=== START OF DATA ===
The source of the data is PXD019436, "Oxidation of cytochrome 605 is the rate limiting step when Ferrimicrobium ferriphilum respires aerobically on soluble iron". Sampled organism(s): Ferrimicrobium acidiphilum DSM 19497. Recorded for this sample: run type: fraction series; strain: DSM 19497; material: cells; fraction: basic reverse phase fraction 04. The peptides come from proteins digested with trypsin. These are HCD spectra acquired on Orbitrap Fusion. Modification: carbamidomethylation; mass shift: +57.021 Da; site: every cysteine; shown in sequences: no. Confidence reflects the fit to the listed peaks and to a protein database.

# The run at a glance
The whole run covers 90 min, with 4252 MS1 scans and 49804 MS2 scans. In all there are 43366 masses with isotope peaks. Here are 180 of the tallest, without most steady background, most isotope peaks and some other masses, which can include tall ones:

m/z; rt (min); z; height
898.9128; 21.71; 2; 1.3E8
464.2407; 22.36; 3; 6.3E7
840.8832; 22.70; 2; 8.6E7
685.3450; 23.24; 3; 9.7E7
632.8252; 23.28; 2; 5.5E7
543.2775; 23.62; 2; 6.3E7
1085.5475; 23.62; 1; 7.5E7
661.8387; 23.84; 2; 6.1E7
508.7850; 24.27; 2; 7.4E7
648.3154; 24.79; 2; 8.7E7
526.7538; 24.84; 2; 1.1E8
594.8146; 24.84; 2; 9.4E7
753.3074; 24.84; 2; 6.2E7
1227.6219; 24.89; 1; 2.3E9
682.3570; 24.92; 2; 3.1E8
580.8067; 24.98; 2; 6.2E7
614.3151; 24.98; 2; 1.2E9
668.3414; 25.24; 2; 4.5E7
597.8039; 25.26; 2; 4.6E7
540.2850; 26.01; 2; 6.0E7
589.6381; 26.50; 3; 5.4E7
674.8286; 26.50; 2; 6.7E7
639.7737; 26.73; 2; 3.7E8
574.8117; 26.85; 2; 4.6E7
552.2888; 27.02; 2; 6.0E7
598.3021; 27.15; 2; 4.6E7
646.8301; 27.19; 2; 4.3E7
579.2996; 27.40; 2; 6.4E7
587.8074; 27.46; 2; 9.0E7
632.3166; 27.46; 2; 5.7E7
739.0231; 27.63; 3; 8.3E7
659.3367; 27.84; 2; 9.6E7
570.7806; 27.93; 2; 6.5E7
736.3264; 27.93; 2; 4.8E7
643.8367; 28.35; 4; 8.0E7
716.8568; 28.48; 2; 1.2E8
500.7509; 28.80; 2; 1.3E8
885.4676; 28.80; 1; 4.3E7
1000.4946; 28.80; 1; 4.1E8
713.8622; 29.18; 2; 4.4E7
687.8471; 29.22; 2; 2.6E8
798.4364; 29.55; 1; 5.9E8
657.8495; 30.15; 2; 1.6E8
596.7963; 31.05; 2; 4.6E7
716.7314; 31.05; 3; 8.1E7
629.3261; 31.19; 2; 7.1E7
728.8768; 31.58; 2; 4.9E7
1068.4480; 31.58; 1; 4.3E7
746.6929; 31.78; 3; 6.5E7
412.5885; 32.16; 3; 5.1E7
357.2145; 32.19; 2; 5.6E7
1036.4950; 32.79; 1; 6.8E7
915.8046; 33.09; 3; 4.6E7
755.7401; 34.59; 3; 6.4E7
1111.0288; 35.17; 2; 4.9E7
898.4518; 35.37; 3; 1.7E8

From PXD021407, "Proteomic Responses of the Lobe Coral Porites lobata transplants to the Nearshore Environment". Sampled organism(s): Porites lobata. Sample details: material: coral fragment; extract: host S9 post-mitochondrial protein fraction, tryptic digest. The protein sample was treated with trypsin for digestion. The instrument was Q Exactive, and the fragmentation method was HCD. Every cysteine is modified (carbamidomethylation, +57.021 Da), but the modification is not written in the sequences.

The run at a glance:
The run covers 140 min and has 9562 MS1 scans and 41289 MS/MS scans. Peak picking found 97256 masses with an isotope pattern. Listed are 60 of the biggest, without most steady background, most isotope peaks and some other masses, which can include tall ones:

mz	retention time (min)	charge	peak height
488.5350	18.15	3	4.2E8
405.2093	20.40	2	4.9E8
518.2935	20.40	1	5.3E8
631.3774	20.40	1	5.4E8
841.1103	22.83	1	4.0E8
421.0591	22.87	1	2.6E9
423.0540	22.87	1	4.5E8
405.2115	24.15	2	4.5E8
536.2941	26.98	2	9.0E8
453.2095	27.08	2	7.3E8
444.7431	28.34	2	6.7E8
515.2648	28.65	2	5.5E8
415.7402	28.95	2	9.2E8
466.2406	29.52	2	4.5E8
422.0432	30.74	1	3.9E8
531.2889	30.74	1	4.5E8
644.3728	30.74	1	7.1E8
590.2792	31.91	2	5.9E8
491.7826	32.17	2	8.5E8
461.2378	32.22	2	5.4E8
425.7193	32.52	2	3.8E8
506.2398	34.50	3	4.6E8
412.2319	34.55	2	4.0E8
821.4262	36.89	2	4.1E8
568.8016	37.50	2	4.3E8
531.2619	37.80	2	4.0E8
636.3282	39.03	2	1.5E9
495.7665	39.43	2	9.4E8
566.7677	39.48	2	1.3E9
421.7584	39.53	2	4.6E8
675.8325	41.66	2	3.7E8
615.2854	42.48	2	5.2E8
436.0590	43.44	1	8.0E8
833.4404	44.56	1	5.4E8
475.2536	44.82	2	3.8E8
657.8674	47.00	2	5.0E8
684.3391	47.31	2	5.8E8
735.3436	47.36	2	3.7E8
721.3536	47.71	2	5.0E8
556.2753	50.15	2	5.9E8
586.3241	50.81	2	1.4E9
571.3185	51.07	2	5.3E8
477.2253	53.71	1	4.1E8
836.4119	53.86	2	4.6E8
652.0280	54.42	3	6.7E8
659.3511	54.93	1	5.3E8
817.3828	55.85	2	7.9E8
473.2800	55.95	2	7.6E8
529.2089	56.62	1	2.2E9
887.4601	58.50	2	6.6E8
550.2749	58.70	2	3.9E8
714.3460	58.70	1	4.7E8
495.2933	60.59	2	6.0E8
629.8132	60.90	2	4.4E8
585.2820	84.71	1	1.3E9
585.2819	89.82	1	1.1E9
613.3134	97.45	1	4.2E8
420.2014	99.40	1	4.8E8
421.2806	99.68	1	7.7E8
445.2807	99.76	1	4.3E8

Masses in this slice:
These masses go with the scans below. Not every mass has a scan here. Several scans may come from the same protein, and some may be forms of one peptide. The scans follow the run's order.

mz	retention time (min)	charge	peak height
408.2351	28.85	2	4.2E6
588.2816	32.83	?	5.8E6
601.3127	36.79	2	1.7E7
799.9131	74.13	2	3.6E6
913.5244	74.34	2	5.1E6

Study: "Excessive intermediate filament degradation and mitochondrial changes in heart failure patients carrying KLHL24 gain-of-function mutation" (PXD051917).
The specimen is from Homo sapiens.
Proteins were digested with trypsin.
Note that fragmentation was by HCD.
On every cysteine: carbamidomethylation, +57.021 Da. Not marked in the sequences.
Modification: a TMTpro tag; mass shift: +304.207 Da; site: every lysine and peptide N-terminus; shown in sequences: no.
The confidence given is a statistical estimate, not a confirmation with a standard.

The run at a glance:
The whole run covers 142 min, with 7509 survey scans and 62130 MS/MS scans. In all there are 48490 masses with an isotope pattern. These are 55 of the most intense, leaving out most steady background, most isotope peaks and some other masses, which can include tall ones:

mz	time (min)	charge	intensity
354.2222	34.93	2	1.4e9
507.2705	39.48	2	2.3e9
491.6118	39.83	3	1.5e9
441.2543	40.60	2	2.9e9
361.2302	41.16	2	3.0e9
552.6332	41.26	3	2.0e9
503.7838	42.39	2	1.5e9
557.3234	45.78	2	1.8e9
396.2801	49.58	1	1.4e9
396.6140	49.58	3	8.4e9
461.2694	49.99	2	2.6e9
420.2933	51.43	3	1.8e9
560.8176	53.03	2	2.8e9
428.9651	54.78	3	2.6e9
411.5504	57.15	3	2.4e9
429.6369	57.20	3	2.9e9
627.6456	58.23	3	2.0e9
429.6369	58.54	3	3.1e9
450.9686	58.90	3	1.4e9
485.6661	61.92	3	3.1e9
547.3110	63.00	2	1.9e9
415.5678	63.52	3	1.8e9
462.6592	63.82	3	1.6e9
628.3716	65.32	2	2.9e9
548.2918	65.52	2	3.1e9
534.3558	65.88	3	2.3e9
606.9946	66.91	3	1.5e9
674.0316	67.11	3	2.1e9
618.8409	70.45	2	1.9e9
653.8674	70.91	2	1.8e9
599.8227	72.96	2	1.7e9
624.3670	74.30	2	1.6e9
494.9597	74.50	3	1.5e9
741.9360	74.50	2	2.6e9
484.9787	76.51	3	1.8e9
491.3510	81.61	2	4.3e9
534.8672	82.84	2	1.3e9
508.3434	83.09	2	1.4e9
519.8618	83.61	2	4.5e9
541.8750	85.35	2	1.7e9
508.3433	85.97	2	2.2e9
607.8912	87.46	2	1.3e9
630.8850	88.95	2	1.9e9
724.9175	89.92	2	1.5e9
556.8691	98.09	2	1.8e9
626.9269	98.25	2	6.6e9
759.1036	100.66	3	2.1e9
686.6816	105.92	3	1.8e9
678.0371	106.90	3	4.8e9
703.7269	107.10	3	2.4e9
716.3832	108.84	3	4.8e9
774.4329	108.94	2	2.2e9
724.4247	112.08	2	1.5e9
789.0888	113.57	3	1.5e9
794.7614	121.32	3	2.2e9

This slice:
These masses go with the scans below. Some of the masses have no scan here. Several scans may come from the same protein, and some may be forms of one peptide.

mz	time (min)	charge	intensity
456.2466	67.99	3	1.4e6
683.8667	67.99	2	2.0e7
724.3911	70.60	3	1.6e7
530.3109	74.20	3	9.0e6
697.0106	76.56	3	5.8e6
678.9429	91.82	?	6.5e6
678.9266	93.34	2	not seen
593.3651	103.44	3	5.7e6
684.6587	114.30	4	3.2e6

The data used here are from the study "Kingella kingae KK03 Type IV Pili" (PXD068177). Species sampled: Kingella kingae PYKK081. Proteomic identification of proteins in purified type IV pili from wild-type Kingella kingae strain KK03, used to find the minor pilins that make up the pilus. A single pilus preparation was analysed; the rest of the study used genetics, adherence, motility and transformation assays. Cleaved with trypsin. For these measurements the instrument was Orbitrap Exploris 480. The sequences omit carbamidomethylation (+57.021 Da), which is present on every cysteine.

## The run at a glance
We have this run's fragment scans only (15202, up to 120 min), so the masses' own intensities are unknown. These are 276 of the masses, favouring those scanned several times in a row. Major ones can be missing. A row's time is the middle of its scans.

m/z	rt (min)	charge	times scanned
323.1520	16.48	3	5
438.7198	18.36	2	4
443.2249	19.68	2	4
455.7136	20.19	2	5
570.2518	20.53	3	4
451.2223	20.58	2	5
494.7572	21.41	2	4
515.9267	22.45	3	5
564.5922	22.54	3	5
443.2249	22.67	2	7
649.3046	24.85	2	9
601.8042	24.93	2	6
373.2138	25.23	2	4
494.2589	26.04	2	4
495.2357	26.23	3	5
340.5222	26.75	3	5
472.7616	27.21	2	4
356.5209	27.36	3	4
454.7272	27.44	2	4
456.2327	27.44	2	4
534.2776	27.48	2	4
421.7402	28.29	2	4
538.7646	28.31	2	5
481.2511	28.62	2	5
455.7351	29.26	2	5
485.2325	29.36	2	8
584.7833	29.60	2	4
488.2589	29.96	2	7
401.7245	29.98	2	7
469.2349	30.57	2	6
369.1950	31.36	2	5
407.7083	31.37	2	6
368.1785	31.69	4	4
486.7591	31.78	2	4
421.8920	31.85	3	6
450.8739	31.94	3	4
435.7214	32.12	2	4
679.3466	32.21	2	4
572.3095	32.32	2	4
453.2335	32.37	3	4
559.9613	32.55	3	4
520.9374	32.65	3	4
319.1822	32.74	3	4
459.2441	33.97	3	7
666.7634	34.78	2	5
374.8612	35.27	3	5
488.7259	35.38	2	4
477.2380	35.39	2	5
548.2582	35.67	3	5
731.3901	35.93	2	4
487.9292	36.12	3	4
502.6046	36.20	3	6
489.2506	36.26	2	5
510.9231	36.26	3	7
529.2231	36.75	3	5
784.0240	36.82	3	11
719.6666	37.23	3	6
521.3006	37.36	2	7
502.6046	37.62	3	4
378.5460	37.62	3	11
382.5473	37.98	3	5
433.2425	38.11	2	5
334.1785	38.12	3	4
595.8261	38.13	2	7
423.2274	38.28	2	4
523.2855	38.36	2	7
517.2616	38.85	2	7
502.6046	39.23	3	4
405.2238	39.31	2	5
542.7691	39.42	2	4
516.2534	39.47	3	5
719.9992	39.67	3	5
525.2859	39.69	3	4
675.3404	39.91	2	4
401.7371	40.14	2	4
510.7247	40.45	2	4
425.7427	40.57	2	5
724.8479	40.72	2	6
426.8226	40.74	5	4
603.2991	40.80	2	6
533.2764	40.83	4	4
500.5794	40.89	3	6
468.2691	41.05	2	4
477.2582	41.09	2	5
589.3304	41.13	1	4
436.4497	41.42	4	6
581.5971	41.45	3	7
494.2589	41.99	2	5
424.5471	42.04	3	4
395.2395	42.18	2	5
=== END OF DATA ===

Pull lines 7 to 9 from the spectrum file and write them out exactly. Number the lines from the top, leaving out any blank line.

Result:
840.8832; 22.70; 2; 8.6E7
685.3450; 23.24; 3; 9.7E7
632.8252; 23.28; 2; 5.5E7